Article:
It’s possible you’ve come across someone who’s had the same bed pillows for decades. It is recommended by certain sleep and allergy professionals that you replace your pillows every two to three years since they gather allergies, dust mites, and yes, dead skin. An anti-allergy pillow cover, on the other hand, can help you get more use out of your pillow.

Folding your pillow in half is another technique to identify if it’s time to get rid of it. To ensure your head and neck are adequately supported, check to see whether you can fold your pillow in half and have it bounce back to its supportive original shape.


How Often Should I Change My Pillowcase?

Once a week is a good rule of thumb for changing your pillowcases. It’s a good idea to change your sheets more frequently if you’re a sweaty sleeper, because your pillowcase is just as likely to collect drool, dirt, and dead skin. For those who prefer to sleep on the cover, we recommend washing the cover once or twice a week, even though we encourage placing a pillowcase over them.

How to Get Blood Out of Pillow: Easy Methods - Pillow Insider

How Often Should I Clean Throw Pillows?

When it comes to bedroom #bedgoals, there are numerous examples of overstuffed beds decorated with tons of pillows and blankets. But how can you get them clean? Throw pillows are merely for display, not for use as pillows. As far as I know, they don’t need to be cleaned. Wrong. Throw pillows are often overlooked simply because we don’t utilize them on a daily basis (and blankets). Toss your pillows on the floor, stomp on them under the bed, or simply lie on them all day long. Throw pillows can be machine washed, just like bed pillows, so check the label. If not, you can vacuum and spot clean them as needed with a vacuum cleaner.

How to wash a pillow?

You can either remove the cover or wash it in the machine with your pillow to get the pillow as clean as possible. Add 14 cup of bleach and your cleaning solution to the dispenser. Use the hottest and longest wash cycle possible for your pillow. After rinsing and spinning, you’re done.

How to clean feather pillows?

Remove the cover from your pillow and wash it afterwards if it has one. For a balanced load, put two pillows in your washer at a time. In the absence of two feather pillows, a blanket or an additional cushion can be used as a makeshift solution. Only cold water should be used to clean your pillowcases. Make sure your washing machine is set to the mild cycle mode. Avoid detergents that include chemicals and fabric softeners by using a mild detergent. In order to remove all of the soap from your pillows, run a second cycle. The dryer should be set on medium heat. For the first 20 minutes or so, you’ll need to watch them carefully and take them out every 20 minutes or so to stir up any clumps that have developed in the filling.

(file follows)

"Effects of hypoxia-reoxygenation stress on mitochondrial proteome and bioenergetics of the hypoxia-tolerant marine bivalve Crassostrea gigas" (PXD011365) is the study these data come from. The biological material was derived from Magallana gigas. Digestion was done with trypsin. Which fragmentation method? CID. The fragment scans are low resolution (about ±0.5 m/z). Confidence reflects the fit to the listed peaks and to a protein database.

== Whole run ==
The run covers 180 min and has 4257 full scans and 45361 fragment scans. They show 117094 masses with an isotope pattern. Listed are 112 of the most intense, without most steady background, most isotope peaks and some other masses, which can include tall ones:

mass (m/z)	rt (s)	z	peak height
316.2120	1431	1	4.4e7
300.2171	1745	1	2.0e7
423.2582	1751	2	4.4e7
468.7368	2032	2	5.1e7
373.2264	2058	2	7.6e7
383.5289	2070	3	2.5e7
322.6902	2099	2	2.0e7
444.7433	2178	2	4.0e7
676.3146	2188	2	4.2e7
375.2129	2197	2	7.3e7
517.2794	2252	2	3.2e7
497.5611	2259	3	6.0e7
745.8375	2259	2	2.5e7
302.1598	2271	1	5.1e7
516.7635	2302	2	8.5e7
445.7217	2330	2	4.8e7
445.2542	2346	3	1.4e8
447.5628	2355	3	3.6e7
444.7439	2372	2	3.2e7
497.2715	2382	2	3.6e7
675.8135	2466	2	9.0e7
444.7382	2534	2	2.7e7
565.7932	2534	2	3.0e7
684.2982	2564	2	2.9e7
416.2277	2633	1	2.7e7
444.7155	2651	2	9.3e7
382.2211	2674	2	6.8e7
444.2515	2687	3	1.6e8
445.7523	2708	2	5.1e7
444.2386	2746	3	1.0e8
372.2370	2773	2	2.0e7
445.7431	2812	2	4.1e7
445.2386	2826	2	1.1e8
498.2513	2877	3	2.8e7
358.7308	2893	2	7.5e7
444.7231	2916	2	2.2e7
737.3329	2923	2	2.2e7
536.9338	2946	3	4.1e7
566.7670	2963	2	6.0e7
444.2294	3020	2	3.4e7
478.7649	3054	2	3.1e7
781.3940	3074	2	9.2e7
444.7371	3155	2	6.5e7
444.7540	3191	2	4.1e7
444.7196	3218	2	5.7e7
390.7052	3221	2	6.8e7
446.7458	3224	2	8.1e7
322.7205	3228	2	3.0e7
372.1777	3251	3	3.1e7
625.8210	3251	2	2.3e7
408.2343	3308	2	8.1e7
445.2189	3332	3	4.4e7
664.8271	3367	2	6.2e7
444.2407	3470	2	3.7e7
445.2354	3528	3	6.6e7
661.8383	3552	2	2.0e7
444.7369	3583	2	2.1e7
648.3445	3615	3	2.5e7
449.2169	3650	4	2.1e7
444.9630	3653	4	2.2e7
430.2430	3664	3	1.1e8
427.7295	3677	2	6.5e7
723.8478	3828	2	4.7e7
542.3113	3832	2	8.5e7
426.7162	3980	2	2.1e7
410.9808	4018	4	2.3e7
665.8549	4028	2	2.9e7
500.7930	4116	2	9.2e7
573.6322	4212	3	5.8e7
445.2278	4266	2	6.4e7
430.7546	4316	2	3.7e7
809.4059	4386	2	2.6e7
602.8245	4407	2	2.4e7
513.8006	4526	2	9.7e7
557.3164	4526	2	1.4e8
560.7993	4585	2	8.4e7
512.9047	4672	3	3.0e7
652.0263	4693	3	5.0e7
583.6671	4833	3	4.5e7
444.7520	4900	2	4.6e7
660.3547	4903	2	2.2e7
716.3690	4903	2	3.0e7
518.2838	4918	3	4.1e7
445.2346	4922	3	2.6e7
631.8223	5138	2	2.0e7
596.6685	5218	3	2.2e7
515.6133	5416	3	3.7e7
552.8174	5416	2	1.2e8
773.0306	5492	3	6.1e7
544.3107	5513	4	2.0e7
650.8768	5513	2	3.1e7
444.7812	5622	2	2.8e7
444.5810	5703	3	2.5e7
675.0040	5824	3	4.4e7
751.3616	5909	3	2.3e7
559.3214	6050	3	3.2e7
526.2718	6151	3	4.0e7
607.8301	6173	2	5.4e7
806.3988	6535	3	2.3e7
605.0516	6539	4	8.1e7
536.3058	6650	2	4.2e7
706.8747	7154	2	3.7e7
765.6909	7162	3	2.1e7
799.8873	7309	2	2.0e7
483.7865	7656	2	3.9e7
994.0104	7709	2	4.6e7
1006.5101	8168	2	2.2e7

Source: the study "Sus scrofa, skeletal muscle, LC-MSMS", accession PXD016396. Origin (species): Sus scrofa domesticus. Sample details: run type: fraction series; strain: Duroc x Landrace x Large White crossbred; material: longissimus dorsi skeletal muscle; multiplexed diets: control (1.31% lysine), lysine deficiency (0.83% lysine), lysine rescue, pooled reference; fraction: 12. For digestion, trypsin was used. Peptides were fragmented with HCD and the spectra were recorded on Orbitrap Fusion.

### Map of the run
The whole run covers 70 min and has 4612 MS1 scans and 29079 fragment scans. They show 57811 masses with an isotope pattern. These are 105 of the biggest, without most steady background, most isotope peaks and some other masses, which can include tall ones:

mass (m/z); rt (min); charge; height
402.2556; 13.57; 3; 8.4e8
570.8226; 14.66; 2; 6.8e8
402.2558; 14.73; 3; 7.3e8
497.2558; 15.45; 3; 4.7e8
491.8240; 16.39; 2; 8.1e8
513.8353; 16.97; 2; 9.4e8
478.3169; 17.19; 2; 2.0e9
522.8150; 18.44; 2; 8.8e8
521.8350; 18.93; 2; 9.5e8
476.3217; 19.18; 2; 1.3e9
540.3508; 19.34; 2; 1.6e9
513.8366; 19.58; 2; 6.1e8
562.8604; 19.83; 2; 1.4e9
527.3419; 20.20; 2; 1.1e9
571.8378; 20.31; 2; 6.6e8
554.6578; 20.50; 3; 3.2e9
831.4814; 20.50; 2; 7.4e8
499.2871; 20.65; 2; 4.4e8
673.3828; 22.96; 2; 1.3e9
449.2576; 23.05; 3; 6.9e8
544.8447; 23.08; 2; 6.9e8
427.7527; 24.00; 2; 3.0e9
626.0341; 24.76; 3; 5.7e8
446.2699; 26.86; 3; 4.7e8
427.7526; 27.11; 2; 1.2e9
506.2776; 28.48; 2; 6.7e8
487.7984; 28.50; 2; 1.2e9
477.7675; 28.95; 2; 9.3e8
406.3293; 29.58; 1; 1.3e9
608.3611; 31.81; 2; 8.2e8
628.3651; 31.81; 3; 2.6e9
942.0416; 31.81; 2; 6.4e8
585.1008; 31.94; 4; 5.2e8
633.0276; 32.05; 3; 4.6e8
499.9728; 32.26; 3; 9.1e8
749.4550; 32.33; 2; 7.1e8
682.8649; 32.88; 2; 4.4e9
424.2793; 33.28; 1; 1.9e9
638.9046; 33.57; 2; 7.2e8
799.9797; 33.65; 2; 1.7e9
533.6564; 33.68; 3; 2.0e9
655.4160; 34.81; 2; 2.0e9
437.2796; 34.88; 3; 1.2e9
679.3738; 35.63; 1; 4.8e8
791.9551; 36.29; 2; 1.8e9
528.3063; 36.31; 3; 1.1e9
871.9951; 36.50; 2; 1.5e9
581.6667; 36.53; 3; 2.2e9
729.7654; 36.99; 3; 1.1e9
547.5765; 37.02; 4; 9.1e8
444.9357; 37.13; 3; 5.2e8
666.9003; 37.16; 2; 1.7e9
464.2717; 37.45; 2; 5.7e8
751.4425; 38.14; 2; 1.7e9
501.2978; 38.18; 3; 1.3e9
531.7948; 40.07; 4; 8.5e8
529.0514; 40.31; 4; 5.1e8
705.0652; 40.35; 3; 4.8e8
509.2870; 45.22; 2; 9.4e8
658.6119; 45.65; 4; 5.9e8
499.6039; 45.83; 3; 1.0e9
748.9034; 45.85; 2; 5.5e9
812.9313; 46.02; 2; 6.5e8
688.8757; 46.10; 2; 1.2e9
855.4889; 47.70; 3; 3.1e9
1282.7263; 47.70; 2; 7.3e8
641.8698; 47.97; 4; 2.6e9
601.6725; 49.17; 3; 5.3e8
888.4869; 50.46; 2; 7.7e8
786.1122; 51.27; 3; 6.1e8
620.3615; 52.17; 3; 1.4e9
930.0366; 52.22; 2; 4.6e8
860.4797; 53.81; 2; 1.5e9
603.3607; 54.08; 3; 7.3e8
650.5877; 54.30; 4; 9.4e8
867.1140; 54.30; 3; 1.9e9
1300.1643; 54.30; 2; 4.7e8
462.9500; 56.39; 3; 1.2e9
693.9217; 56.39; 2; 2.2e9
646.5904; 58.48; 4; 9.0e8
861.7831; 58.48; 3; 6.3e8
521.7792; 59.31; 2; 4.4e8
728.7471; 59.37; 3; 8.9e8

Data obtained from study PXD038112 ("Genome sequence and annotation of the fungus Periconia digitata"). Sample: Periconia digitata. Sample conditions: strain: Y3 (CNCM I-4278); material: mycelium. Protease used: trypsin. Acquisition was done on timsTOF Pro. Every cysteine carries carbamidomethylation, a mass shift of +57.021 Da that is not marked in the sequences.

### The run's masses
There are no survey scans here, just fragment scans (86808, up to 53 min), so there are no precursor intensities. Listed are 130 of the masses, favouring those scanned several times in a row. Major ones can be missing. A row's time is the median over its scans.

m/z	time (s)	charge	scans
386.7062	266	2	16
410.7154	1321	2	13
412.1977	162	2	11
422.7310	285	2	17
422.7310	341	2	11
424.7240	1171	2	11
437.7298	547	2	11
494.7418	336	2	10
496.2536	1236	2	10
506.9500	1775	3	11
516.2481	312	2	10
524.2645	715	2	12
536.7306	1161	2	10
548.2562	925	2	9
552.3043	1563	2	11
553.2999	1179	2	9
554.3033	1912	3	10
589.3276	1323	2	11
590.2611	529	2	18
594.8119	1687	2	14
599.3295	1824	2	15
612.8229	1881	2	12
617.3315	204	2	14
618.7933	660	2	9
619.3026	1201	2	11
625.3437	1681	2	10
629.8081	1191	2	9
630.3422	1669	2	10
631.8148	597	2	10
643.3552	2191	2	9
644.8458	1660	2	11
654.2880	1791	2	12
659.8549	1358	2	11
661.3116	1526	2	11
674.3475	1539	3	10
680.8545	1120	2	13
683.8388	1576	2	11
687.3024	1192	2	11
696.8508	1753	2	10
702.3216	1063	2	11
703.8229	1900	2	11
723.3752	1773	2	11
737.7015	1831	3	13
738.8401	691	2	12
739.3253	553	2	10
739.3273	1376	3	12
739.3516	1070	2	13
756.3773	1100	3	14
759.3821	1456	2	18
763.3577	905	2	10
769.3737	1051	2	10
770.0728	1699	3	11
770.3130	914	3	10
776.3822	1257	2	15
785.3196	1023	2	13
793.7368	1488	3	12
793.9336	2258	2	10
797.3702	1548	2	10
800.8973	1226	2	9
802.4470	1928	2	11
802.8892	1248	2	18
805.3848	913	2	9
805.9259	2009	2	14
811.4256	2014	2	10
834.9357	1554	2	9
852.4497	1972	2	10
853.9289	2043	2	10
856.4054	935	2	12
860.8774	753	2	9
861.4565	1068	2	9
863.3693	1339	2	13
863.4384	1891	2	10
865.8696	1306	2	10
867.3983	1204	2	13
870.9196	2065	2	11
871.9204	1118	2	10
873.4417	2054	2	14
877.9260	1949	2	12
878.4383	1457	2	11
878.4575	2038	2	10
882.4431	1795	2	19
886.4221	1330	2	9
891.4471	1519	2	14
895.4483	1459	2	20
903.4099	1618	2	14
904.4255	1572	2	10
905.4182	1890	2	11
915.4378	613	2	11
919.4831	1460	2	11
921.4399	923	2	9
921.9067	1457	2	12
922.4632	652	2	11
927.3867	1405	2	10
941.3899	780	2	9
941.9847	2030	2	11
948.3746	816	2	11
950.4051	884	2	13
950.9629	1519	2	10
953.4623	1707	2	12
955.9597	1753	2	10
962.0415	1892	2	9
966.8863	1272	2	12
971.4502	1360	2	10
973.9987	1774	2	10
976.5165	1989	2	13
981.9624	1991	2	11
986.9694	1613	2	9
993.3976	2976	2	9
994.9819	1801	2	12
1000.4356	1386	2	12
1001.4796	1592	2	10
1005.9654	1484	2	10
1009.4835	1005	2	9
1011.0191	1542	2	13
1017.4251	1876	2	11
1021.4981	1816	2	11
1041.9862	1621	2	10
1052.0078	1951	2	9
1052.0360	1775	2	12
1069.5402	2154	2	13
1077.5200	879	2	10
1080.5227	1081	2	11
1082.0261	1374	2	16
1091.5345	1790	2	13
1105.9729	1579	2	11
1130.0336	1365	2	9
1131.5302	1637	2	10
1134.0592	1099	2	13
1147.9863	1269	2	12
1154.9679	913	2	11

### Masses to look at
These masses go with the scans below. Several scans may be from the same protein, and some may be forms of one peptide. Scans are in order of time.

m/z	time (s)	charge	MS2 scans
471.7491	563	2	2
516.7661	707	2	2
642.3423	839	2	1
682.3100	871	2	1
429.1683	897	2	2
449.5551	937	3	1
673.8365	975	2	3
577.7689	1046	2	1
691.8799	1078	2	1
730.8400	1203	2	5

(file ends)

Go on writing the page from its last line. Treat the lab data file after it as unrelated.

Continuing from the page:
How to clean pillows with baking soda?

Deodorizing your pillow is as simple as sprinkling it with baking soda and vacuuming it up 30 minutes later.

How to clean stained pillows?

Spot treat the worst stains with stain remover on stained cushions. Prepare your washing machine by adding 1 cup hydrogen peroxide and 12 cup vinegar to the drum just before you start washing. Allow it to soak for a few hours. Add a little laundry detergent and wash them on the gentle cycle when the soak cycle is complete.

How to clean pillows without washing them?

In order to maintain your non-washable pillows clean, there are several options: Alternatively, you can sprinkle baking soda on your pillows and vacuum them after 30 minutes or so. As an alternative, white vinegar can be applied to the pillows by misting the cushions with a gentle mist or by using a clean sponge to lightly wash the pillows down. Allow for a couple hours of drying time. Place your pillows in the dryer on a no-heat cycle and let them air out on a dry day.

Final Words

Although frightening, blood stains are not so foreboding; in certain cases, a cloth and some cold water can remove new blood from a pillow.

Because of this, dried blood stains or stains that have had time to settle into your pillow are of greater concern.

Even if one of our methods for removing blood from a pillow doesn’t work, the next one will.

Remember that if you need to, you can repeat or even combine these processes. Hope our instructions on how to remove blood from a pillow worked well for you.

Please accept my sincere gratitude for your perseverance in reading this article to the end. Thank you so much for what you’ve done for us.

Helen Skeates

Helen Skeates